Following an investigation, the coroner must make written findings, where possible, about the identity of the deceased; when, where and how they died; and what caused them to die.
If an inquest is held,the coroner may also make recommendations about broader issues connected with the death and to prevent similar deaths in the future. For example, the coroner may recommend improving hospital procedures, safety standards or road signage.
What the coroner can and can’t do
The coroner can’t make any finding that a person is guilty of an offence or civilly liable. Additionally, their findings and recommendations can’t be used as evidence in any court or tribunal because the focus (of the Coroners Court Act 2003) is helping prevent further deaths in similar circumstances.
However, the coroner can refer a matter to the Director of Public Prosecutions or a disciplinary body for consideration and possible action (i.e. Office of the Health Ombudsman).
Where findings are published
Findings are provided to the family and other relevant parties determined by the coroner.
If an inquest has been held, the findings must be posted on the Queensland Courts website unless the coroner orders otherwise. If recommendations are made, they’re sent to the responsible government department.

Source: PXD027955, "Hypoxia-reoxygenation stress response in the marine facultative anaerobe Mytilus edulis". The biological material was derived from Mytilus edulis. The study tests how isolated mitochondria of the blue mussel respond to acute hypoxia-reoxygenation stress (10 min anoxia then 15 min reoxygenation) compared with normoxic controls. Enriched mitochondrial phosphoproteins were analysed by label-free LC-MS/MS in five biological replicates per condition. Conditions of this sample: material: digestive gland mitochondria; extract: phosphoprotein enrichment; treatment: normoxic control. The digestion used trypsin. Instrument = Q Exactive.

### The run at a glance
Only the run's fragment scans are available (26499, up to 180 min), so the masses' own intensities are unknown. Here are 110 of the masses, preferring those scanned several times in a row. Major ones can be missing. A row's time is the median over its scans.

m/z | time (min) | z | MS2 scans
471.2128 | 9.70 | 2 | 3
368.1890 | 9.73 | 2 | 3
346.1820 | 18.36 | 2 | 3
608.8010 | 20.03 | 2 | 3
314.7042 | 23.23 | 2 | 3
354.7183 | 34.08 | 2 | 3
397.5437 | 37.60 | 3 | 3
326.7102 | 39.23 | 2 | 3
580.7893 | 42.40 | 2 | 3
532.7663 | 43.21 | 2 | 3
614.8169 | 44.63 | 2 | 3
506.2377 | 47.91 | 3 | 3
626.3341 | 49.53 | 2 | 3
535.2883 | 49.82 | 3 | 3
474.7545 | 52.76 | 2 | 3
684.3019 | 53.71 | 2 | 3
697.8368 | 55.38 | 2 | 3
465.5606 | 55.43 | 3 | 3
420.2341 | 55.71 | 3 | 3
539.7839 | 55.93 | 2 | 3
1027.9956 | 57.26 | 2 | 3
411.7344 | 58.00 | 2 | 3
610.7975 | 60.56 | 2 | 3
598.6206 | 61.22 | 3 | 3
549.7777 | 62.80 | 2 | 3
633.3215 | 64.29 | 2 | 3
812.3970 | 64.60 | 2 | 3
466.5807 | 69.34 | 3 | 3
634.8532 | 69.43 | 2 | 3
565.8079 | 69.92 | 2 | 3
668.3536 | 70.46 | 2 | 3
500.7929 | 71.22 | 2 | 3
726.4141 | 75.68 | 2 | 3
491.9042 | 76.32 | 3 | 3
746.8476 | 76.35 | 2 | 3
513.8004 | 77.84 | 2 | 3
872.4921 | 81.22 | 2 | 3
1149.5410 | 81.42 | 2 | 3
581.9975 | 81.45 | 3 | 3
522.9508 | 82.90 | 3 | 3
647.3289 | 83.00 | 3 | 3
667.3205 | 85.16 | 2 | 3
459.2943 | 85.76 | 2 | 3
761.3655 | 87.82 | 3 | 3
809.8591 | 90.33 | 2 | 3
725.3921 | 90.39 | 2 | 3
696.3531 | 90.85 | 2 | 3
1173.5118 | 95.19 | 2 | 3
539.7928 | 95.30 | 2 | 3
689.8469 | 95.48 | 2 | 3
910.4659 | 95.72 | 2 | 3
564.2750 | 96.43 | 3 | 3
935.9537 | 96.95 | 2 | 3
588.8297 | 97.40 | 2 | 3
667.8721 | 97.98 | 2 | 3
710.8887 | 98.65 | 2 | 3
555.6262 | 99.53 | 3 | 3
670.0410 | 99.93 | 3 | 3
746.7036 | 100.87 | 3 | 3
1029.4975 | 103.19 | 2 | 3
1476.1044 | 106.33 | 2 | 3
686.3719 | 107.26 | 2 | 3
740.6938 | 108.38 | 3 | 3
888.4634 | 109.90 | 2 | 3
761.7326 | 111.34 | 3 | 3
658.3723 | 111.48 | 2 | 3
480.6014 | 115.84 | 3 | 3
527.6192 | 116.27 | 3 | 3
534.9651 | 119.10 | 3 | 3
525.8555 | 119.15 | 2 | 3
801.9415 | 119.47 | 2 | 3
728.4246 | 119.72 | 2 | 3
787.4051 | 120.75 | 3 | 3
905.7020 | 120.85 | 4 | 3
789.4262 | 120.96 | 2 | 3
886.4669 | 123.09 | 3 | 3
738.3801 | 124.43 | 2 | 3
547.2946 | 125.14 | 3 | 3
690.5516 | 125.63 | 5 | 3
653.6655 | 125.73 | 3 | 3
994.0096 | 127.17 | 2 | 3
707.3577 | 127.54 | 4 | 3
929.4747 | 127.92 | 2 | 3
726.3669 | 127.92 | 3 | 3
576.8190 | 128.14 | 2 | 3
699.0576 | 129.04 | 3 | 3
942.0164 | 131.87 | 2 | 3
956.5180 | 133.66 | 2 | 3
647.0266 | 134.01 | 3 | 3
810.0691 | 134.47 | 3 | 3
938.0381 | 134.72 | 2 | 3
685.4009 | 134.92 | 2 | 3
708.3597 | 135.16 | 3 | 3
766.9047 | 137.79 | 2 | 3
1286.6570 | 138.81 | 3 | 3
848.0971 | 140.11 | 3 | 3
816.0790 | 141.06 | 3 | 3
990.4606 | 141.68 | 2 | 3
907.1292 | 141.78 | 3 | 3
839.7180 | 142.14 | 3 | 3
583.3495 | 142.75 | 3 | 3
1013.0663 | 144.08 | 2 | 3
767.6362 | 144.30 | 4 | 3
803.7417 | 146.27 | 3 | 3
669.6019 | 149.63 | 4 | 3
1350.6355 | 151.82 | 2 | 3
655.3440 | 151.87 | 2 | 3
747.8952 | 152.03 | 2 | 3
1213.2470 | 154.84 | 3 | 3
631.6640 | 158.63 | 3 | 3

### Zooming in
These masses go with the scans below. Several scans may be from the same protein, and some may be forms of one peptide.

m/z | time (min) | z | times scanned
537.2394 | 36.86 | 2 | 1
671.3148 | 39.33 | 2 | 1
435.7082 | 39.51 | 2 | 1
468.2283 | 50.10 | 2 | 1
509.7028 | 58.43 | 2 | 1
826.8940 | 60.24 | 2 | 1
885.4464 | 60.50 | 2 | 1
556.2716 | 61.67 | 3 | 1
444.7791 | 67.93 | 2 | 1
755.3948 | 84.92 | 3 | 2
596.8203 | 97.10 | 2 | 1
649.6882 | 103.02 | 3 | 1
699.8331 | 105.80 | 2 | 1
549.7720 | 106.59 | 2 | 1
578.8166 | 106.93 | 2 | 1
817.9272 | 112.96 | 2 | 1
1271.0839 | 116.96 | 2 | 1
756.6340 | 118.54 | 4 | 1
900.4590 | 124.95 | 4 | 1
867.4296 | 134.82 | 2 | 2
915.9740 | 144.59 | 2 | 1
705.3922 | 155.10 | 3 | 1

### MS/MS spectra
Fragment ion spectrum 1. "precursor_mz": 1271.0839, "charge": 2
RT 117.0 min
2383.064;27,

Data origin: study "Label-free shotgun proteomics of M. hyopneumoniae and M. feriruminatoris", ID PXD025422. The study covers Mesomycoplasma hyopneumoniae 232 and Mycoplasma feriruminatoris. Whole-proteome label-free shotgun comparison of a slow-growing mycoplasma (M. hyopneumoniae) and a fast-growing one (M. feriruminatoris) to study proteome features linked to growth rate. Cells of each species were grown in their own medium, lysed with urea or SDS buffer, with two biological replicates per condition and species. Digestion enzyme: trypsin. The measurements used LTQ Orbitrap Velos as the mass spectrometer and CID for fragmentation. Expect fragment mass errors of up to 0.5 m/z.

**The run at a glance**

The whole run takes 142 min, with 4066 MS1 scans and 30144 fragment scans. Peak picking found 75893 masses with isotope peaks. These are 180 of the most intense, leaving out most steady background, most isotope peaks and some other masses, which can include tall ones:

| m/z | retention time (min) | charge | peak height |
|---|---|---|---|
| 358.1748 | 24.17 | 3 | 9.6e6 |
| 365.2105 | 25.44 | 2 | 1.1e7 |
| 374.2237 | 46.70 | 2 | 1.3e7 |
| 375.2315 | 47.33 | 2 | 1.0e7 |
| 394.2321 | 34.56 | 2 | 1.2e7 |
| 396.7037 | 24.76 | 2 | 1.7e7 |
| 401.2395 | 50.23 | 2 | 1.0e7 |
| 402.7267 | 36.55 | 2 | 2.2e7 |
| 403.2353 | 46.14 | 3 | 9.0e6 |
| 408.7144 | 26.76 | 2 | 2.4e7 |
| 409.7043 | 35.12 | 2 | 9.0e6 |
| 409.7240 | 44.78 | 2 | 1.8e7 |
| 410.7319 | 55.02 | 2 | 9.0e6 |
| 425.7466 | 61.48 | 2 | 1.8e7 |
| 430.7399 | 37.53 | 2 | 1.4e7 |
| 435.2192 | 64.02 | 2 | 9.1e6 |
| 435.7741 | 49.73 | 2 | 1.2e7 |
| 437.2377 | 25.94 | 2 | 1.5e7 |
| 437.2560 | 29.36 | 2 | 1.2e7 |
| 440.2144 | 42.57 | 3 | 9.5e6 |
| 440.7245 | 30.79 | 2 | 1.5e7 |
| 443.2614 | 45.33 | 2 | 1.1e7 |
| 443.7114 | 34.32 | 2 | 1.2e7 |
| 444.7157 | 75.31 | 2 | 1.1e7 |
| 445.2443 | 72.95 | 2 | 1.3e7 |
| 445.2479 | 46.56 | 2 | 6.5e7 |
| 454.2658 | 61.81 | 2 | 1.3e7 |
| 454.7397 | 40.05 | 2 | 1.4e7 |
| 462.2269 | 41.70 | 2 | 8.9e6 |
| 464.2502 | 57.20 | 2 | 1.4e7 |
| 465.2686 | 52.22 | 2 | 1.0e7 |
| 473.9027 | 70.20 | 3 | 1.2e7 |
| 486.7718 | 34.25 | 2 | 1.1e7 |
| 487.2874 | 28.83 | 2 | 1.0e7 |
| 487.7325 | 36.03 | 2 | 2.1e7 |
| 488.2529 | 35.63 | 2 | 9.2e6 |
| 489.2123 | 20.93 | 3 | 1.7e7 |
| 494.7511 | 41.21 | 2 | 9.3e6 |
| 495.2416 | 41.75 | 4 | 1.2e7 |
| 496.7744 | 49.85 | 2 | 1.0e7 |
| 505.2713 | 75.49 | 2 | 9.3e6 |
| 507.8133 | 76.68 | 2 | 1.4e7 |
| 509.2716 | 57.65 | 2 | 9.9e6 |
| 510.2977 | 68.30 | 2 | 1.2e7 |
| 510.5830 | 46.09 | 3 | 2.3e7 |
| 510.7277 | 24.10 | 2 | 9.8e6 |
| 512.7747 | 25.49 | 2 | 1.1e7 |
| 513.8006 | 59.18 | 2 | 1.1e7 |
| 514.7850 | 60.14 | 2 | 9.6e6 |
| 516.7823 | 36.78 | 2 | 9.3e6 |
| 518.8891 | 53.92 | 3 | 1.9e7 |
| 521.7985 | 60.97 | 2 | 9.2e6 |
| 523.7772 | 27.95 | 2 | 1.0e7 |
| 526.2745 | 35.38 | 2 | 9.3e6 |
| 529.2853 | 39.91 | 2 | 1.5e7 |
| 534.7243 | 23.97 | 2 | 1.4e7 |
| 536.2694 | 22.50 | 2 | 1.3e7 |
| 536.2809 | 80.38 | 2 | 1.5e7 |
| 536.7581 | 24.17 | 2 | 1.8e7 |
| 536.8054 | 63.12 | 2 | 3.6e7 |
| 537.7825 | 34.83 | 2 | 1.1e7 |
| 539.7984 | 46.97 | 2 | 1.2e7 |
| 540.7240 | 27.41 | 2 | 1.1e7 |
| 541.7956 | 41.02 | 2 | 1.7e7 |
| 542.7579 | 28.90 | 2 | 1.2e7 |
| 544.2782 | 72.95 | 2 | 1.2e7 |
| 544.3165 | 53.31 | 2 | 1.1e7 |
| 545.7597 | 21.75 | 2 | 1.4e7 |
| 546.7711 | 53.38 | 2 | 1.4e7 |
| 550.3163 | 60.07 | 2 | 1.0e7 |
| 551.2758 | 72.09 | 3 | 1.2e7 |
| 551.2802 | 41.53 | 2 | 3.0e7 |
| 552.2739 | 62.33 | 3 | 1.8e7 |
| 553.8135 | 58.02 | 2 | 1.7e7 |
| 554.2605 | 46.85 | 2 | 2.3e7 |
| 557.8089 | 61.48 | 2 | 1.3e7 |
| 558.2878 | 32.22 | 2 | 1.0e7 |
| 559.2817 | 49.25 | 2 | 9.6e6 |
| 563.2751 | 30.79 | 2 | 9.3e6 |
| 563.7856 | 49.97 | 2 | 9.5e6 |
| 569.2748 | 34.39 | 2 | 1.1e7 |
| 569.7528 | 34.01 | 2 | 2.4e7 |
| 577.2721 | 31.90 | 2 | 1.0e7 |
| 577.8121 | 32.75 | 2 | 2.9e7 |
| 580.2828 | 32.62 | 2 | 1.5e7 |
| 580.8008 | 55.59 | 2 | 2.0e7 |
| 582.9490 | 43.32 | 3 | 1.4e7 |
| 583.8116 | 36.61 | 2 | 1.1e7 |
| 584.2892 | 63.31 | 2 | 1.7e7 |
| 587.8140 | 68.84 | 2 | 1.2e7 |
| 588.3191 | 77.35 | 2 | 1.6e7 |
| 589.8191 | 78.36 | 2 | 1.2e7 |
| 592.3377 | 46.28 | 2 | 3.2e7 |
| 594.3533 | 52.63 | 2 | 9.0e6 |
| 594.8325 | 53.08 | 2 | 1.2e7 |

A coroner can also publish non-inquest findings on the website if it’s in the public interest (though they must consult with the family before doing so). Often these findings can be de-identified to remove any reference to the deceased person.
Reopening investigations and inquests
A coronial investigation is finalised once a coroner has made their findings. However the coroner may reopen an investigation or inquest in rare cases where new evidence has been found or the circumstances of the death require more investigation.
Disagreeing with findings
If you’re dissatisfied with inquest findings, you can apply to the investigating coroner and provide reasoning.
You can also apply to the state coroner or District Court to have the findings set aside.
The state coroner or the District Court have the powers to set aside the finding and direct that the inquest be reopened or a new inquest held.
The state coroner may set aside a finding if new evidence casts doubt on the findings or they weren’t recorded correctly.
A person may apply to the District Court which has wider jurisdiction and may set aside a finding if:
- new evidence casts doubt on the findings
- the findings were not recorded correctly
- there was no evidence to support the finding
- the evidence couldn’t reasonably support the finding.
A person can not apply to the state coroner if an unsuccessful application based on the same grounds has already been made to the District Court.
Where a person does not agree with the findings and would like an inquest held they can refer to the ‘Requesting an inquest’ section for further information.